The State of the Union

Thursday, January 17, 2019
Fareed Zakaria

Host, Fareed Zakaria GPS, CNN; Member, Board of Directors, Council on Foreign Relations; Former Managing Editor, Foreign Affairs

Michael Krasny

Host, Forum, KQED-FM

In the opening session of CFR’s Local Journalists Workshop, Fareed Zakaria, host of Fareed Zakaria GPS at CNN; and member of CFR’s Board of Directors, discusses pressing U.S. foreign policy issues and the evolving journalism landscape. Michael Krasny, host of Forum at KQED, moderates.

CFR’s inaugural Local Journalists Workshop featured a series of plenary and discussion group sessions with CFR fellows and other experts, with the goal of introducing a global dimension into coverage of local issues, thereby elevating conversations around U.S. foreign policy choices. Workshop participants included print, digital, and broadcast journalists from thirty-one states, Washington, DC, and Canada.

KRASNY: Welcome, everybody. You notice that Fareed is sitting to my right. That doesn’t necessarily speak of our political points of view. But I’m pleased to be here, delighted to be here, and it’s an honor to be working again with Fareed Zakaria. He’s right on the stories, right on the news as usual. And we’re going to talk about news, but also talk about something that is very close to my heart. And that is, when you’re doing local journalism and also covering foreign affairs, state, international—and some of you have that wide berth. I do a daily radio program for the NPR affiliate in San Francisco, and it requires me to reach around and take up just about anything that’s in the news. And as I was saying to Fareed before we came up the steps here, we did a lot of coverage of the fires in Northern California, which were devastating, and we were on SiriusXM, and Sirius changed the time and put us tape delayed because they wanted more national news. And certainly Trump has been dominating the news in such a way that it’s hard to go to the international stories that we used to go to as a kind of pro forma part of our journalistic appetite and curating.

So I’d like to begin by just getting your assessment, Fareed, about how really coverage has changed, but also what can be done—and this is the big question that looms over this whole dialogue we’re having—to make international stories more a part of the—I’ll use old language here—the warp and woof of local journalism and local stories. Because so many people—how many of you are actually mainly covering local stories? That’s what I thought. So the real challenge is, where do you make that connection? How do you link the dots to one another? Let’s begin there.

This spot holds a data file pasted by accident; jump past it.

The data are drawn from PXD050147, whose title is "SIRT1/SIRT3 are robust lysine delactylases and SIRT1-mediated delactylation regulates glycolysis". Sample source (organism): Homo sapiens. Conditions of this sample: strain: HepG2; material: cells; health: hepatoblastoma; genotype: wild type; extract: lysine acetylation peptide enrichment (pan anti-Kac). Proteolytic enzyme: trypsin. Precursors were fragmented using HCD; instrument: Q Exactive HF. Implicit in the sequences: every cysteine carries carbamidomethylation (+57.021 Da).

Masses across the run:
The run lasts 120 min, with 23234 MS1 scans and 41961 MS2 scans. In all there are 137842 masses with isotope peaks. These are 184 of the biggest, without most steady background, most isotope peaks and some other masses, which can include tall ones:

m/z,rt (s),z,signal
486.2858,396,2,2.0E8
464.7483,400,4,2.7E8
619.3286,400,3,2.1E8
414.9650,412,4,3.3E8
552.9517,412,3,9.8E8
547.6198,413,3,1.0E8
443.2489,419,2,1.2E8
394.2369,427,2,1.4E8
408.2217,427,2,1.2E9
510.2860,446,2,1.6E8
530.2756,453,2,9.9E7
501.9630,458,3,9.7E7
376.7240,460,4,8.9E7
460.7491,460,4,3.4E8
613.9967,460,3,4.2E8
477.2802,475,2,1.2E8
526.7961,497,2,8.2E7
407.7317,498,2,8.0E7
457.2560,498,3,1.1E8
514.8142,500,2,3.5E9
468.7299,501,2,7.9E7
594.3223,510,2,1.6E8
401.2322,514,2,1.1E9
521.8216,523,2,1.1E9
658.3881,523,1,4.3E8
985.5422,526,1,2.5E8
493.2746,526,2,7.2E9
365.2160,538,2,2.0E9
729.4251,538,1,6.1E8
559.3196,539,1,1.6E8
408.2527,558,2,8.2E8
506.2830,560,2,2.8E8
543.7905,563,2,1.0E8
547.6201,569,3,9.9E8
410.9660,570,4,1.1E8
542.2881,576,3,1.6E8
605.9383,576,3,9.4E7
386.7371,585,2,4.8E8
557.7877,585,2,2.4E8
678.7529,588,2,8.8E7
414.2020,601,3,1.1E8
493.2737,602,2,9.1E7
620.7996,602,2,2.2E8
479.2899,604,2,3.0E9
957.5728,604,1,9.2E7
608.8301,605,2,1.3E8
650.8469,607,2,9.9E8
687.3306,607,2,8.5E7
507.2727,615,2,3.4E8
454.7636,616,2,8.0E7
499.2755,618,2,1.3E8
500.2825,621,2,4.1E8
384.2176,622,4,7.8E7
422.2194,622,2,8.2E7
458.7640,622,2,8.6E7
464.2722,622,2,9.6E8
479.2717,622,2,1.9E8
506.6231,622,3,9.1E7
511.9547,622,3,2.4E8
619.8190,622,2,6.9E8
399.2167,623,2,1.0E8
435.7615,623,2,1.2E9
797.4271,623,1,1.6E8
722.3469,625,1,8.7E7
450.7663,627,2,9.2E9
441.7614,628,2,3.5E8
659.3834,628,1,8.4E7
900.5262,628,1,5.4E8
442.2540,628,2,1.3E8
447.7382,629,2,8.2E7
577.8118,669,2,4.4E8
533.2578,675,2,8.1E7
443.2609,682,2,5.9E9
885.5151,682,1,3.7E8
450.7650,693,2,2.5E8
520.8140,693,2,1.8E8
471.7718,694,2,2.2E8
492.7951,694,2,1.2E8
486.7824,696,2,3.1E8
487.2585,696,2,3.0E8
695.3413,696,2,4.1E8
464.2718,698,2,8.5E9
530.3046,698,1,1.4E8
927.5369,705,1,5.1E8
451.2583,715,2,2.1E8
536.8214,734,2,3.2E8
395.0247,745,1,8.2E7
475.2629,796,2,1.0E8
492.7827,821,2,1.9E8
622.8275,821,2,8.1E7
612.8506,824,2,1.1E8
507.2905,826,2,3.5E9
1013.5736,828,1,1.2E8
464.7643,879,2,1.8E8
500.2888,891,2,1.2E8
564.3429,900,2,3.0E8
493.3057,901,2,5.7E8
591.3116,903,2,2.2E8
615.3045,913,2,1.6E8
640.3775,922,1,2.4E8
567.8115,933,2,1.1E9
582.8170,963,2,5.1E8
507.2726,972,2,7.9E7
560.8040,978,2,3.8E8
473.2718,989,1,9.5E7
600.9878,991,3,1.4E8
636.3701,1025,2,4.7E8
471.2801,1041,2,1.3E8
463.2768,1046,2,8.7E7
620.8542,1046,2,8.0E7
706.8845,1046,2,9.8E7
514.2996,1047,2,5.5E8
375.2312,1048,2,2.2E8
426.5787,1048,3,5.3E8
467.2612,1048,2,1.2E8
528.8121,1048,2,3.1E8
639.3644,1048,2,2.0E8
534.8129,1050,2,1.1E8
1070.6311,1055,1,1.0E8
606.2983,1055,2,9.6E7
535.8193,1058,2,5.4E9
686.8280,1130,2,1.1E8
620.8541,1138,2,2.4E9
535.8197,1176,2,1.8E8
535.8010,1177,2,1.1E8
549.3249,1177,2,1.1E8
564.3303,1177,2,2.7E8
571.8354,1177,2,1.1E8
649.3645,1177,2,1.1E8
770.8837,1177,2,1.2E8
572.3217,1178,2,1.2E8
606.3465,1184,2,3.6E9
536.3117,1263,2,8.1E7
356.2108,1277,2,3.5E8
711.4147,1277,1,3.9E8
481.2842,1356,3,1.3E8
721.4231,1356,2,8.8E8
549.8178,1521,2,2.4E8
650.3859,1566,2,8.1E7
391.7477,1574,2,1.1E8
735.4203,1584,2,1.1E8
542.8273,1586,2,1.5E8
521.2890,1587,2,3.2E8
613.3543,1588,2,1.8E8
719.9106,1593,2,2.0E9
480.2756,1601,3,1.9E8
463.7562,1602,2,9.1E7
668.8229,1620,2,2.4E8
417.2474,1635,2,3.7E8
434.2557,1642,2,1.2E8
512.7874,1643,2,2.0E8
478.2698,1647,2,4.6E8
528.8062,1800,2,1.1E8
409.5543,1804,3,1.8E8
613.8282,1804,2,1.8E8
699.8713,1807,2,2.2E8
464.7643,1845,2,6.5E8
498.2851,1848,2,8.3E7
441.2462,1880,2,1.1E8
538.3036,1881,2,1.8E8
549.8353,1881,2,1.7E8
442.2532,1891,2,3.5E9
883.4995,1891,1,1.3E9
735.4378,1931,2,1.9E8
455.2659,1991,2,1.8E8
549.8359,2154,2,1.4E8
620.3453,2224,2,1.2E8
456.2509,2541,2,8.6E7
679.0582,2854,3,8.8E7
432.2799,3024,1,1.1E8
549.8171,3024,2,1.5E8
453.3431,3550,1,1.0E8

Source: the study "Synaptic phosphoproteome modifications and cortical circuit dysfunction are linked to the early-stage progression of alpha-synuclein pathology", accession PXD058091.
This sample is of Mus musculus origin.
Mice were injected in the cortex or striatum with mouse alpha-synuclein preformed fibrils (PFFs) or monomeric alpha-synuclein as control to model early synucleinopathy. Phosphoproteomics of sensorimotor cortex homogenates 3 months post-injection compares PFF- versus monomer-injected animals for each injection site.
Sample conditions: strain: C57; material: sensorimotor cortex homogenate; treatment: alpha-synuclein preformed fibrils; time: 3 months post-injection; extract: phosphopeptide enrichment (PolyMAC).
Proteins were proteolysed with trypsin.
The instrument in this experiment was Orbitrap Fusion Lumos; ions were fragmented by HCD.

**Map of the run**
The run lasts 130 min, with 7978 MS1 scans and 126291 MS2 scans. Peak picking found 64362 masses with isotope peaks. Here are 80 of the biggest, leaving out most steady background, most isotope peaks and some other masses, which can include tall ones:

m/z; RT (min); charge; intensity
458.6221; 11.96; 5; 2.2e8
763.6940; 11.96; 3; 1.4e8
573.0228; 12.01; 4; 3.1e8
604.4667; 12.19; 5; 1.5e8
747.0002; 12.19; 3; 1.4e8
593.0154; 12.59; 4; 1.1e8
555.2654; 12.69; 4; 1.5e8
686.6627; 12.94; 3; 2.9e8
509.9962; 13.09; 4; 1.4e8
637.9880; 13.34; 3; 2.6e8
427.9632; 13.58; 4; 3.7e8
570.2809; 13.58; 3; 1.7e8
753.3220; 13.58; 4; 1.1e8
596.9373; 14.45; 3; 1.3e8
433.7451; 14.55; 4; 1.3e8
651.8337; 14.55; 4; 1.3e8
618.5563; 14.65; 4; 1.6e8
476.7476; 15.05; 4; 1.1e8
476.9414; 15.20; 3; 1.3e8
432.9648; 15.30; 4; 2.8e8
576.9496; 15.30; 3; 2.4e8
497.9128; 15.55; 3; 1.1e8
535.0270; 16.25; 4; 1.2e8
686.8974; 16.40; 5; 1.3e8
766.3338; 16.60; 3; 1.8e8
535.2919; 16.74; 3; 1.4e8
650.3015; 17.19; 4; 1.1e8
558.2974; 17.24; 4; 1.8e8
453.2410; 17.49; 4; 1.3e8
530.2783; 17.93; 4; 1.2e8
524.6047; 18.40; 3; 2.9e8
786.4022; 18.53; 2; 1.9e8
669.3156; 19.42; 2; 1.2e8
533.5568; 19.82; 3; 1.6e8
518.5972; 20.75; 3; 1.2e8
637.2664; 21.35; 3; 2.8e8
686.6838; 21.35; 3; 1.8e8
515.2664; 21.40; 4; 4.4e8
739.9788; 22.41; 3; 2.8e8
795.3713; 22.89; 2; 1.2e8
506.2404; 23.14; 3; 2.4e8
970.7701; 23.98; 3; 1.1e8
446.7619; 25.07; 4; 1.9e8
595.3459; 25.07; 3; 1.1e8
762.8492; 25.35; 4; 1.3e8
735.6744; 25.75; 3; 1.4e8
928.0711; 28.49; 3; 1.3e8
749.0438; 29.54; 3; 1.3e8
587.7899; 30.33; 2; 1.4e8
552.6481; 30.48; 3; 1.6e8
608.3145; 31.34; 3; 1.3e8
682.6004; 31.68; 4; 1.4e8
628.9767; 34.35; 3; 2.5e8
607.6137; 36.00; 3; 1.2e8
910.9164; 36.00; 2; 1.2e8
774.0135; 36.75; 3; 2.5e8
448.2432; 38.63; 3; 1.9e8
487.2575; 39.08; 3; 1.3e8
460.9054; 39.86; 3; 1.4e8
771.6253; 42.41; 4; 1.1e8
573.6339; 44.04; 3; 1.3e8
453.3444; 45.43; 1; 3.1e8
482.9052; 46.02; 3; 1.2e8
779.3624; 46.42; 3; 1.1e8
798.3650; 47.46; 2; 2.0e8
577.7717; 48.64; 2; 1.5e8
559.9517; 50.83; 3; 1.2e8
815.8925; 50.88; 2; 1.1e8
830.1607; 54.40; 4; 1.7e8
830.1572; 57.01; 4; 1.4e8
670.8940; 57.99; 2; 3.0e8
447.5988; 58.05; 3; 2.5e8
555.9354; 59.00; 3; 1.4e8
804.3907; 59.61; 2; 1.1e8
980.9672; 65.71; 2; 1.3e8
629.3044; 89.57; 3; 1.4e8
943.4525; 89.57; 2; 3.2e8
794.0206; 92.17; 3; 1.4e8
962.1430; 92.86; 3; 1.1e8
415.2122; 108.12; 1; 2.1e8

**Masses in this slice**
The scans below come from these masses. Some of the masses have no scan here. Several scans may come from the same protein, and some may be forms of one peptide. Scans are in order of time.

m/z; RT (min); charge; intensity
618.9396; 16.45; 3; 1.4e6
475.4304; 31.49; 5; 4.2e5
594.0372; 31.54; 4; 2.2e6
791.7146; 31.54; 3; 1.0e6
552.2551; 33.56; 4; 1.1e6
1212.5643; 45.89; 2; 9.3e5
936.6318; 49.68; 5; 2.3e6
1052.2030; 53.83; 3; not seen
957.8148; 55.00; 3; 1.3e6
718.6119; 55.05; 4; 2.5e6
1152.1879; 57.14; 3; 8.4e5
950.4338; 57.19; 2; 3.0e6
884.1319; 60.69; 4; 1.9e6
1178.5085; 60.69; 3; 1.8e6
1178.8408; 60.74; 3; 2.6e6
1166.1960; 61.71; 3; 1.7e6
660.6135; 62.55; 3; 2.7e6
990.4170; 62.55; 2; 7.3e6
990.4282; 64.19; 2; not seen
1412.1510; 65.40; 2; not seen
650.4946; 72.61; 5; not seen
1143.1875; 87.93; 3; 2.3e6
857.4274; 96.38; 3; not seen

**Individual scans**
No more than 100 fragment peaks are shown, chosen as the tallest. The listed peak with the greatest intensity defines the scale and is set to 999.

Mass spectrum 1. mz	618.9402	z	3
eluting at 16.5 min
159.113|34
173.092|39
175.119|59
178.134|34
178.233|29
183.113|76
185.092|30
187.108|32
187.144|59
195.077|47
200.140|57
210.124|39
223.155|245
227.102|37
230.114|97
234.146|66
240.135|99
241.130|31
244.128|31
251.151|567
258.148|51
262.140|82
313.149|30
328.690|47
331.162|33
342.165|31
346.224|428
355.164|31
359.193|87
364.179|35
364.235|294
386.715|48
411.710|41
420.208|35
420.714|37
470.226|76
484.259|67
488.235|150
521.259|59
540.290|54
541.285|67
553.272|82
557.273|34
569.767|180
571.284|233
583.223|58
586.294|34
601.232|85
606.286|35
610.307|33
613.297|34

ZAKARIA: Well, I think it’s a world apart from the world of journalism that I entered. The Cold War, you know, when I talk to students in colleges now, I realize that when you talk about the Cold War it’s almost like you’re talking about ancient Greek history. This is a world that has completely gone away and so far removed that people don’t recognize it. But the Cold War kept America deeply interested in international affairs. Just pick up a copy of Time magazine or Newsweek. And these were, remember, the most widely-circulated magazines in the country, tens of millions of people reading them, and look at how much space was devoted in 1985 to foreign affairs. The majority of the magazine for sure, but often it would be sixty pages out of eighty-five pages or ninety pages would be devoted in some way or the other to foreign affairs, international affairs, foreign policy, national security, military.

So the Soviet Union scared the United States, and it scared it not just existentially in terms of the threat of nuclear weapons but the fear that the world—that history was moving in its direction, so that the fate of India became of importance. Was it going to go Soviet? Was it going to go in America’s direction? Was it going to go communist or was it going to go capitalist? So it seemed that every country mattered in that sense.

Think about the pitched battles over Nicaragua. The fact that we sent five hundred thousand troops to Vietnam. I mean, you can go on and on. That world disappeared after 1989/1990. And for a while there was a residual interest but you could see it in decline. NBC News, I think, had twenty foreign bureaus; I think they now have one or two, depending on how you count the warzones. And that’s, in a way, the central change that’s taken place.

There was a small blip after 9/11, and 9/11 scared us again. You know, Ambrose Bierce, in his Devil’s Dictionary, says war was God’s way of making Americans learn geography. (Laughter.) And there’s certainly some truth to it, that it’s the way Americans—it’s fear that gets them interested in the world. And after a while you could almost see it because at Newsweek, where I was at the time, 9/11 did completely revive this interest in the world because all of a sudden Americans thought, oh my God, they want to kill us; now, who are they and where are they coming from? And so all of a sudden people got interested in the fate of Saudi Arabia and Egypt and Afghanistan. And then, a few years later, they realized subliminally—you know what, these guys are really not that competent. This is not the thing we thought it was. Maybe they got lucky. And slowly but surely the interest began to wane.